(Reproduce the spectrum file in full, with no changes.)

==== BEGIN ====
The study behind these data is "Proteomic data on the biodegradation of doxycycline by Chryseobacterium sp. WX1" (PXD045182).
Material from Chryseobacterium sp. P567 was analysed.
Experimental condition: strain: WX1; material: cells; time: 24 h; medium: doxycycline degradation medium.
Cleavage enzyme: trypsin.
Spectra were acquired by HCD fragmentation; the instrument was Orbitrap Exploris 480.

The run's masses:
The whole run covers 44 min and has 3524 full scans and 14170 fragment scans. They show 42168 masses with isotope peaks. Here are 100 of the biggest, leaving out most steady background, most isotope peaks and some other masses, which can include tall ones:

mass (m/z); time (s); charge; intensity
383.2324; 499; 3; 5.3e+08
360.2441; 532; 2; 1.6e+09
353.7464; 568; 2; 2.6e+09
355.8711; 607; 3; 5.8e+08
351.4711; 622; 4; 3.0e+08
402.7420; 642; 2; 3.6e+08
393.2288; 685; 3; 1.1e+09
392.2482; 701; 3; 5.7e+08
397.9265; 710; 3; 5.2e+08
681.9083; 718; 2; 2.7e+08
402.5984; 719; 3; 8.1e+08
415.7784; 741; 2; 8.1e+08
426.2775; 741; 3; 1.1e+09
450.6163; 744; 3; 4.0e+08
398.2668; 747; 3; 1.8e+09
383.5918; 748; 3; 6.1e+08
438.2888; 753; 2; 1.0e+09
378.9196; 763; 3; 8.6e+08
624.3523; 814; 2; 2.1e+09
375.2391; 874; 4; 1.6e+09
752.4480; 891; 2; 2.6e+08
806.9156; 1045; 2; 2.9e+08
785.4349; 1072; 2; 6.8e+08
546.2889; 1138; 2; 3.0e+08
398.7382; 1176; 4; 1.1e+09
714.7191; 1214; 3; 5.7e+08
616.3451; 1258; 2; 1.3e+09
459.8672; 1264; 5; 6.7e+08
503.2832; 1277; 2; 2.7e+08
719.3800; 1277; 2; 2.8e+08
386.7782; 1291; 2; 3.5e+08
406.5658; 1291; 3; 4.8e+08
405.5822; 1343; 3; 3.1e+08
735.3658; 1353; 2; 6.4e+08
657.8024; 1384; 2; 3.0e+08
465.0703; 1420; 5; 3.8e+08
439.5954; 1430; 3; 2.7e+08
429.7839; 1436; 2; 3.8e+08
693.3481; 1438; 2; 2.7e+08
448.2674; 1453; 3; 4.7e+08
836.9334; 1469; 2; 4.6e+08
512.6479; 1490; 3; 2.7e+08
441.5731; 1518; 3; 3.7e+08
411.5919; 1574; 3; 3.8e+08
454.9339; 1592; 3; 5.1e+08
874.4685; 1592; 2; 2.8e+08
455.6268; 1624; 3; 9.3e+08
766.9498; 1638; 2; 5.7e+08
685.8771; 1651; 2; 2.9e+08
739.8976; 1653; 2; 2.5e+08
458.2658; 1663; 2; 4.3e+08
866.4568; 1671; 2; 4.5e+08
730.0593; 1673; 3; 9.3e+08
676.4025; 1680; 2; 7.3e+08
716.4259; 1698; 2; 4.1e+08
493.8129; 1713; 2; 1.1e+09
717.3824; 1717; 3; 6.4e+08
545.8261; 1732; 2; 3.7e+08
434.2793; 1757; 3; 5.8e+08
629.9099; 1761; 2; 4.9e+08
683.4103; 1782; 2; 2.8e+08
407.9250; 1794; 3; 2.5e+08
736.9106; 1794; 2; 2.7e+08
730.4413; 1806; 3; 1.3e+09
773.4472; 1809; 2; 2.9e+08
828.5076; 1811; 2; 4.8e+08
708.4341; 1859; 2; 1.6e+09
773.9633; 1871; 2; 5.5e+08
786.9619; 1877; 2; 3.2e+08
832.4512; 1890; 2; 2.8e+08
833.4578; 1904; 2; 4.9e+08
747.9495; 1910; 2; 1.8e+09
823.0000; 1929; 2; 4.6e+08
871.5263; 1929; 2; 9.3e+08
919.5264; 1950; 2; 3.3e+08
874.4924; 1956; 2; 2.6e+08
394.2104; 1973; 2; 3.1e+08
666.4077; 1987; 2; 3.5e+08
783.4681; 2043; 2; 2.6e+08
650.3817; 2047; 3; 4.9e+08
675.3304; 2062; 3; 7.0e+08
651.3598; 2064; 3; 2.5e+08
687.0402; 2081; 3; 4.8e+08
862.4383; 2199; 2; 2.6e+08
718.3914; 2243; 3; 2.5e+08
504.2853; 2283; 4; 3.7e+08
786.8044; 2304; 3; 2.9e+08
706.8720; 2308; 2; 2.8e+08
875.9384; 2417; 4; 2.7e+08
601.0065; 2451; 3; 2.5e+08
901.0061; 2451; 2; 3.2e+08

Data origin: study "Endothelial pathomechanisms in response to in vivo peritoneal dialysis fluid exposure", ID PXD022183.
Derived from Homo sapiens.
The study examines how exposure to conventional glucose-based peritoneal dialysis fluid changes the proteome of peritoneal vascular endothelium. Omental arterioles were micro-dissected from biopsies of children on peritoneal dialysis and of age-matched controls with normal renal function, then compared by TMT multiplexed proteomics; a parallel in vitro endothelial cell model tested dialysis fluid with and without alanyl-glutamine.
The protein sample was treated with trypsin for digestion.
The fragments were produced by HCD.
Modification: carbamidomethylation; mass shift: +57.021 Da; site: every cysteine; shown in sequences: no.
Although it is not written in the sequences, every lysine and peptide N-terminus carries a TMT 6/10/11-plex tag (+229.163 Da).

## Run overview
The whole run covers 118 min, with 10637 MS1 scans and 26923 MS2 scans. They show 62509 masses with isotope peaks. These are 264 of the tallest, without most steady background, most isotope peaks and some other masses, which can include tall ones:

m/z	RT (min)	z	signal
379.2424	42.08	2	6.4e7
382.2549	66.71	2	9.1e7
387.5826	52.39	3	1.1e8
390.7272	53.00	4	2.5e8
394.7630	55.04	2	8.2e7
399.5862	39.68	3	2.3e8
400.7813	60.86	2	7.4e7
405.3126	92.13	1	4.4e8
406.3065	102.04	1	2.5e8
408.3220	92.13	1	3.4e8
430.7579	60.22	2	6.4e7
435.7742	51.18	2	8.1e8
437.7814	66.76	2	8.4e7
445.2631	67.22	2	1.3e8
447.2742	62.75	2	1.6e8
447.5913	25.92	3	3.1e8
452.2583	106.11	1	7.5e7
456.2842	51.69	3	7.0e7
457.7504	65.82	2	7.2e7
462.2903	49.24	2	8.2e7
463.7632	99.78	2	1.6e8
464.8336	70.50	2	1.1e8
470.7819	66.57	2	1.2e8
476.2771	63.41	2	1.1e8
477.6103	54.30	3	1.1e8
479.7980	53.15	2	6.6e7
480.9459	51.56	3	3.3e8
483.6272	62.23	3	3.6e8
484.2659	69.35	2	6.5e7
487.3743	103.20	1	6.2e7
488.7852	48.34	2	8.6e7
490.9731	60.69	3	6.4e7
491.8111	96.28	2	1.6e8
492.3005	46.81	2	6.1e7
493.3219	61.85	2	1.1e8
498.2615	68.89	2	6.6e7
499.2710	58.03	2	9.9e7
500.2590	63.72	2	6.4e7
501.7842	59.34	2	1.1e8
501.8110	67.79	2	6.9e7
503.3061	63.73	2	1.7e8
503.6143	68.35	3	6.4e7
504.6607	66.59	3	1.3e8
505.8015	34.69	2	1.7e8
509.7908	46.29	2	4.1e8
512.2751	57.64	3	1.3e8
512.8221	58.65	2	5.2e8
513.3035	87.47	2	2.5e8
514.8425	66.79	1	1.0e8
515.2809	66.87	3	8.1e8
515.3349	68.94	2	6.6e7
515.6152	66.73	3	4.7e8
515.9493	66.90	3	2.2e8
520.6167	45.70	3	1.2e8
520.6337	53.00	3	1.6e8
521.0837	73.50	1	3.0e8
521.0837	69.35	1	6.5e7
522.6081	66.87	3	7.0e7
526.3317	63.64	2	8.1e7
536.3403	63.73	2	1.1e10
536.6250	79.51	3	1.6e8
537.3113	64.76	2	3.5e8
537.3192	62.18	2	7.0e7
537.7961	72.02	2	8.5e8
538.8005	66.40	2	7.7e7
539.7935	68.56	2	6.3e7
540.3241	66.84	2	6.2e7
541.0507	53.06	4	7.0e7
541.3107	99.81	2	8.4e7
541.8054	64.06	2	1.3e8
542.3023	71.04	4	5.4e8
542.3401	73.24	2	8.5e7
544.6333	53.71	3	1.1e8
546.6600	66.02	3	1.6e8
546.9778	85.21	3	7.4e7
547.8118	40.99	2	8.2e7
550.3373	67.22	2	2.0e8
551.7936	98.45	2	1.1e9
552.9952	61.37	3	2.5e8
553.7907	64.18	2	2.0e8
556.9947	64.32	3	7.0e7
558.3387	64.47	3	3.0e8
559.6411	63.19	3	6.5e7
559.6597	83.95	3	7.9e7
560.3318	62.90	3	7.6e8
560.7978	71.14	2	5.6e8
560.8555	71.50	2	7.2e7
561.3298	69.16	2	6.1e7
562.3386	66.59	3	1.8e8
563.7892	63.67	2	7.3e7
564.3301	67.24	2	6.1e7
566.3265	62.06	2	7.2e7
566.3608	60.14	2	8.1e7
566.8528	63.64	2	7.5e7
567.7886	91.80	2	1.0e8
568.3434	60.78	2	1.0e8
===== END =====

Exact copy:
The study behind these data is "Proteomic data on the biodegradation of doxycycline by Chryseobacterium sp. WX1" (PXD045182).
Material from Chryseobacterium sp. P567 was analysed.
Experimental condition: strain: WX1; material: cells; time: 24 h; medium: doxycycline degradation medium.
Cleavage enzyme: trypsin.
Spectra were acquired by HCD fragmentation; the instrument was Orbitrap Exploris 480.

The run's masses:
The whole run covers 44 min and has 3524 full scans and 14170 fragment scans. They show 42168 masses with isotope peaks. Here are 100 of the biggest, leaving out most steady background, most isotope peaks and some other masses, which can include tall ones:

mass (m/z); time (s); charge; intensity
383.2324; 499; 3; 5.3e+08
360.2441; 532; 2; 1.6e+09
353.7464; 568; 2; 2.6e+09
355.8711; 607; 3; 5.8e+08
351.4711; 622; 4; 3.0e+08
402.7420; 642; 2; 3.6e+08
393.2288; 685; 3; 1.1e+09
392.2482; 701; 3; 5.7e+08
397.9265; 710; 3; 5.2e+08
681.9083; 718; 2; 2.7e+08
402.5984; 719; 3; 8.1e+08
415.7784; 741; 2; 8.1e+08
426.2775; 741; 3; 1.1e+09
450.6163; 744; 3; 4.0e+08
398.2668; 747; 3; 1.8e+09
383.5918; 748; 3; 6.1e+08
438.2888; 753; 2; 1.0e+09
378.9196; 763; 3; 8.6e+08
624.3523; 814; 2; 2.1e+09
375.2391; 874; 4; 1.6e+09
752.4480; 891; 2; 2.6e+08
806.9156; 1045; 2; 2.9e+08
785.4349; 1072; 2; 6.8e+08
546.2889; 1138; 2; 3.0e+08
398.7382; 1176; 4; 1.1e+09
714.7191; 1214; 3; 5.7e+08
616.3451; 1258; 2; 1.3e+09
459.8672; 1264; 5; 6.7e+08
503.2832; 1277; 2; 2.7e+08
719.3800; 1277; 2; 2.8e+08
386.7782; 1291; 2; 3.5e+08
406.5658; 1291; 3; 4.8e+08
405.5822; 1343; 3; 3.1e+08
735.3658; 1353; 2; 6.4e+08
657.8024; 1384; 2; 3.0e+08
465.0703; 1420; 5; 3.8e+08
439.5954; 1430; 3; 2.7e+08
429.7839; 1436; 2; 3.8e+08
693.3481; 1438; 2; 2.7e+08
448.2674; 1453; 3; 4.7e+08
836.9334; 1469; 2; 4.6e+08
512.6479; 1490; 3; 2.7e+08
441.5731; 1518; 3; 3.7e+08
411.5919; 1574; 3; 3.8e+08
454.9339; 1592; 3; 5.1e+08
874.4685; 1592; 2; 2.8e+08
455.6268; 1624; 3; 9.3e+08
766.9498; 1638; 2; 5.7e+08
685.8771; 1651; 2; 2.9e+08
739.8976; 1653; 2; 2.5e+08
458.2658; 1663; 2; 4.3e+08
866.4568; 1671; 2; 4.5e+08
730.0593; 1673; 3; 9.3e+08
676.4025; 1680; 2; 7.3e+08
716.4259; 1698; 2; 4.1e+08
493.8129; 1713; 2; 1.1e+09
717.3824; 1717; 3; 6.4e+08
545.8261; 1732; 2; 3.7e+08
434.2793; 1757; 3; 5.8e+08
629.9099; 1761; 2; 4.9e+08
683.4103; 1782; 2; 2.8e+08
407.9250; 1794; 3; 2.5e+08
736.9106; 1794; 2; 2.7e+08
730.4413; 1806; 3; 1.3e+09
773.4472; 1809; 2; 2.9e+08
828.5076; 1811; 2; 4.8e+08
708.4341; 1859; 2; 1.6e+09
773.9633; 1871; 2; 5.5e+08
786.9619; 1877; 2; 3.2e+08
832.4512; 1890; 2; 2.8e+08
833.4578; 1904; 2; 4.9e+08
747.9495; 1910; 2; 1.8e+09
823.0000; 1929; 2; 4.6e+08
871.5263; 1929; 2; 9.3e+08
919.5264; 1950; 2; 3.3e+08
874.4924; 1956; 2; 2.6e+08
394.2104; 1973; 2; 3.1e+08
666.4077; 1987; 2; 3.5e+08
783.4681; 2043; 2; 2.6e+08
650.3817; 2047; 3; 4.9e+08
675.3304; 2062; 3; 7.0e+08
651.3598; 2064; 3; 2.5e+08
687.0402; 2081; 3; 4.8e+08
862.4383; 2199; 2; 2.6e+08
718.3914; 2243; 3; 2.5e+08
504.2853; 2283; 4; 3.7e+08
786.8044; 2304; 3; 2.9e+08
706.8720; 2308; 2; 2.8e+08
875.9384; 2417; 4; 2.7e+08
601.0065; 2451; 3; 2.5e+08
901.0061; 2451; 2; 3.2e+08

Data origin: study "Endothelial pathomechanisms in response to in vivo peritoneal dialysis fluid exposure", ID PXD022183.
Derived from Homo sapiens.
The study examines how exposure to conventional glucose-based peritoneal dialysis fluid changes the proteome of peritoneal vascular endothelium. Omental arterioles were micro-dissected from biopsies of children on peritoneal dialysis and of age-matched controls with normal renal function, then compared by TMT multiplexed proteomics; a parallel in vitro endothelial cell model tested dialysis fluid with and without alanyl-glutamine.
The protein sample was treated with trypsin for digestion.
The fragments were produced by HCD.
Modification: carbamidomethylation; mass shift: +57.021 Da; site: every cysteine; shown in sequences: no.
Although it is not written in the sequences, every lysine and peptide N-terminus carries a TMT 6/10/11-plex tag (+229.163 Da).

## Run overview
The whole run covers 118 min, with 10637 MS1 scans and 26923 MS2 scans. They show 62509 masses with isotope peaks. These are 264 of the tallest, without most steady background, most isotope peaks and some other masses, which can include tall ones:

m/z	RT (min)	z	signal
379.2424	42.08	2	6.4e7
382.2549	66.71	2	9.1e7
387.5826	52.39	3	1.1e8
390.7272	53.00	4	2.5e8
394.7630	55.04	2	8.2e7
399.5862	39.68	3	2.3e8
400.7813	60.86	2	7.4e7
405.3126	92.13	1	4.4e8
406.3065	102.04	1	2.5e8
408.3220	92.13	1	3.4e8
430.7579	60.22	2	6.4e7
435.7742	51.18	2	8.1e8
437.7814	66.76	2	8.4e7
445.2631	67.22	2	1.3e8
447.2742	62.75	2	1.6e8
447.5913	25.92	3	3.1e8
452.2583	106.11	1	7.5e7
456.2842	51.69	3	7.0e7
457.7504	65.82	2	7.2e7
462.2903	49.24	2	8.2e7
463.7632	99.78	2	1.6e8
464.8336	70.50	2	1.1e8
470.7819	66.57	2	1.2e8
476.2771	63.41	2	1.1e8
477.6103	54.30	3	1.1e8
479.7980	53.15	2	6.6e7
480.9459	51.56	3	3.3e8
483.6272	62.23	3	3.6e8
484.2659	69.35	2	6.5e7
487.3743	103.20	1	6.2e7
488.7852	48.34	2	8.6e7
490.9731	60.69	3	6.4e7
491.8111	96.28	2	1.6e8
492.3005	46.81	2	6.1e7
493.3219	61.85	2	1.1e8
498.2615	68.89	2	6.6e7
499.2710	58.03	2	9.9e7
500.2590	63.72	2	6.4e7
501.7842	59.34	2	1.1e8
501.8110	67.79	2	6.9e7
503.3061	63.73	2	1.7e8
503.6143	68.35	3	6.4e7
504.6607	66.59	3	1.3e8
505.8015	34.69	2	1.7e8
509.7908	46.29	2	4.1e8
512.2751	57.64	3	1.3e8
512.8221	58.65	2	5.2e8
513.3035	87.47	2	2.5e8
514.8425	66.79	1	1.0e8
515.2809	66.87	3	8.1e8
515.3349	68.94	2	6.6e7
515.6152	66.73	3	4.7e8
515.9493	66.90	3	2.2e8
520.6167	45.70	3	1.2e8
520.6337	53.00	3	1.6e8
521.0837	73.50	1	3.0e8
521.0837	69.35	1	6.5e7
522.6081	66.87	3	7.0e7
526.3317	63.64	2	8.1e7
536.3403	63.73	2	1.1e10
536.6250	79.51	3	1.6e8
537.3113	64.76	2	3.5e8
537.3192	62.18	2	7.0e7
537.7961	72.02	2	8.5e8
538.8005	66.40	2	7.7e7
539.7935	68.56	2	6.3e7
540.3241	66.84	2	6.2e7
541.0507	53.06	4	7.0e7
541.3107	99.81	2	8.4e7
541.8054	64.06	2	1.3e8
542.3023	71.04	4	5.4e8
542.3401	73.24	2	8.5e7
544.6333	53.71	3	1.1e8
546.6600	66.02	3	1.6e8
546.9778	85.21	3	7.4e7
547.8118	40.99	2	8.2e7
550.3373	67.22	2	2.0e8
551.7936	98.45	2	1.1e9
552.9952	61.37	3	2.5e8
553.7907	64.18	2	2.0e8
556.9947	64.32	3	7.0e7
558.3387	64.47	3	3.0e8
559.6411	63.19	3	6.5e7
559.6597	83.95	3	7.9e7
560.3318	62.90	3	7.6e8
560.7978	71.14	2	5.6e8
560.8555	71.50	2	7.2e7
561.3298	69.16	2	6.1e7
562.3386	66.59	3	1.8e8
563.7892	63.67	2	7.3e7
564.3301	67.24	2	6.1e7
566.3265	62.06	2	7.2e7
566.3608	60.14	2	8.1e7
566.8528	63.64	2	7.5e7
567.7886	91.80	2	1.0e8
568.3434	60.78	2	1.0e8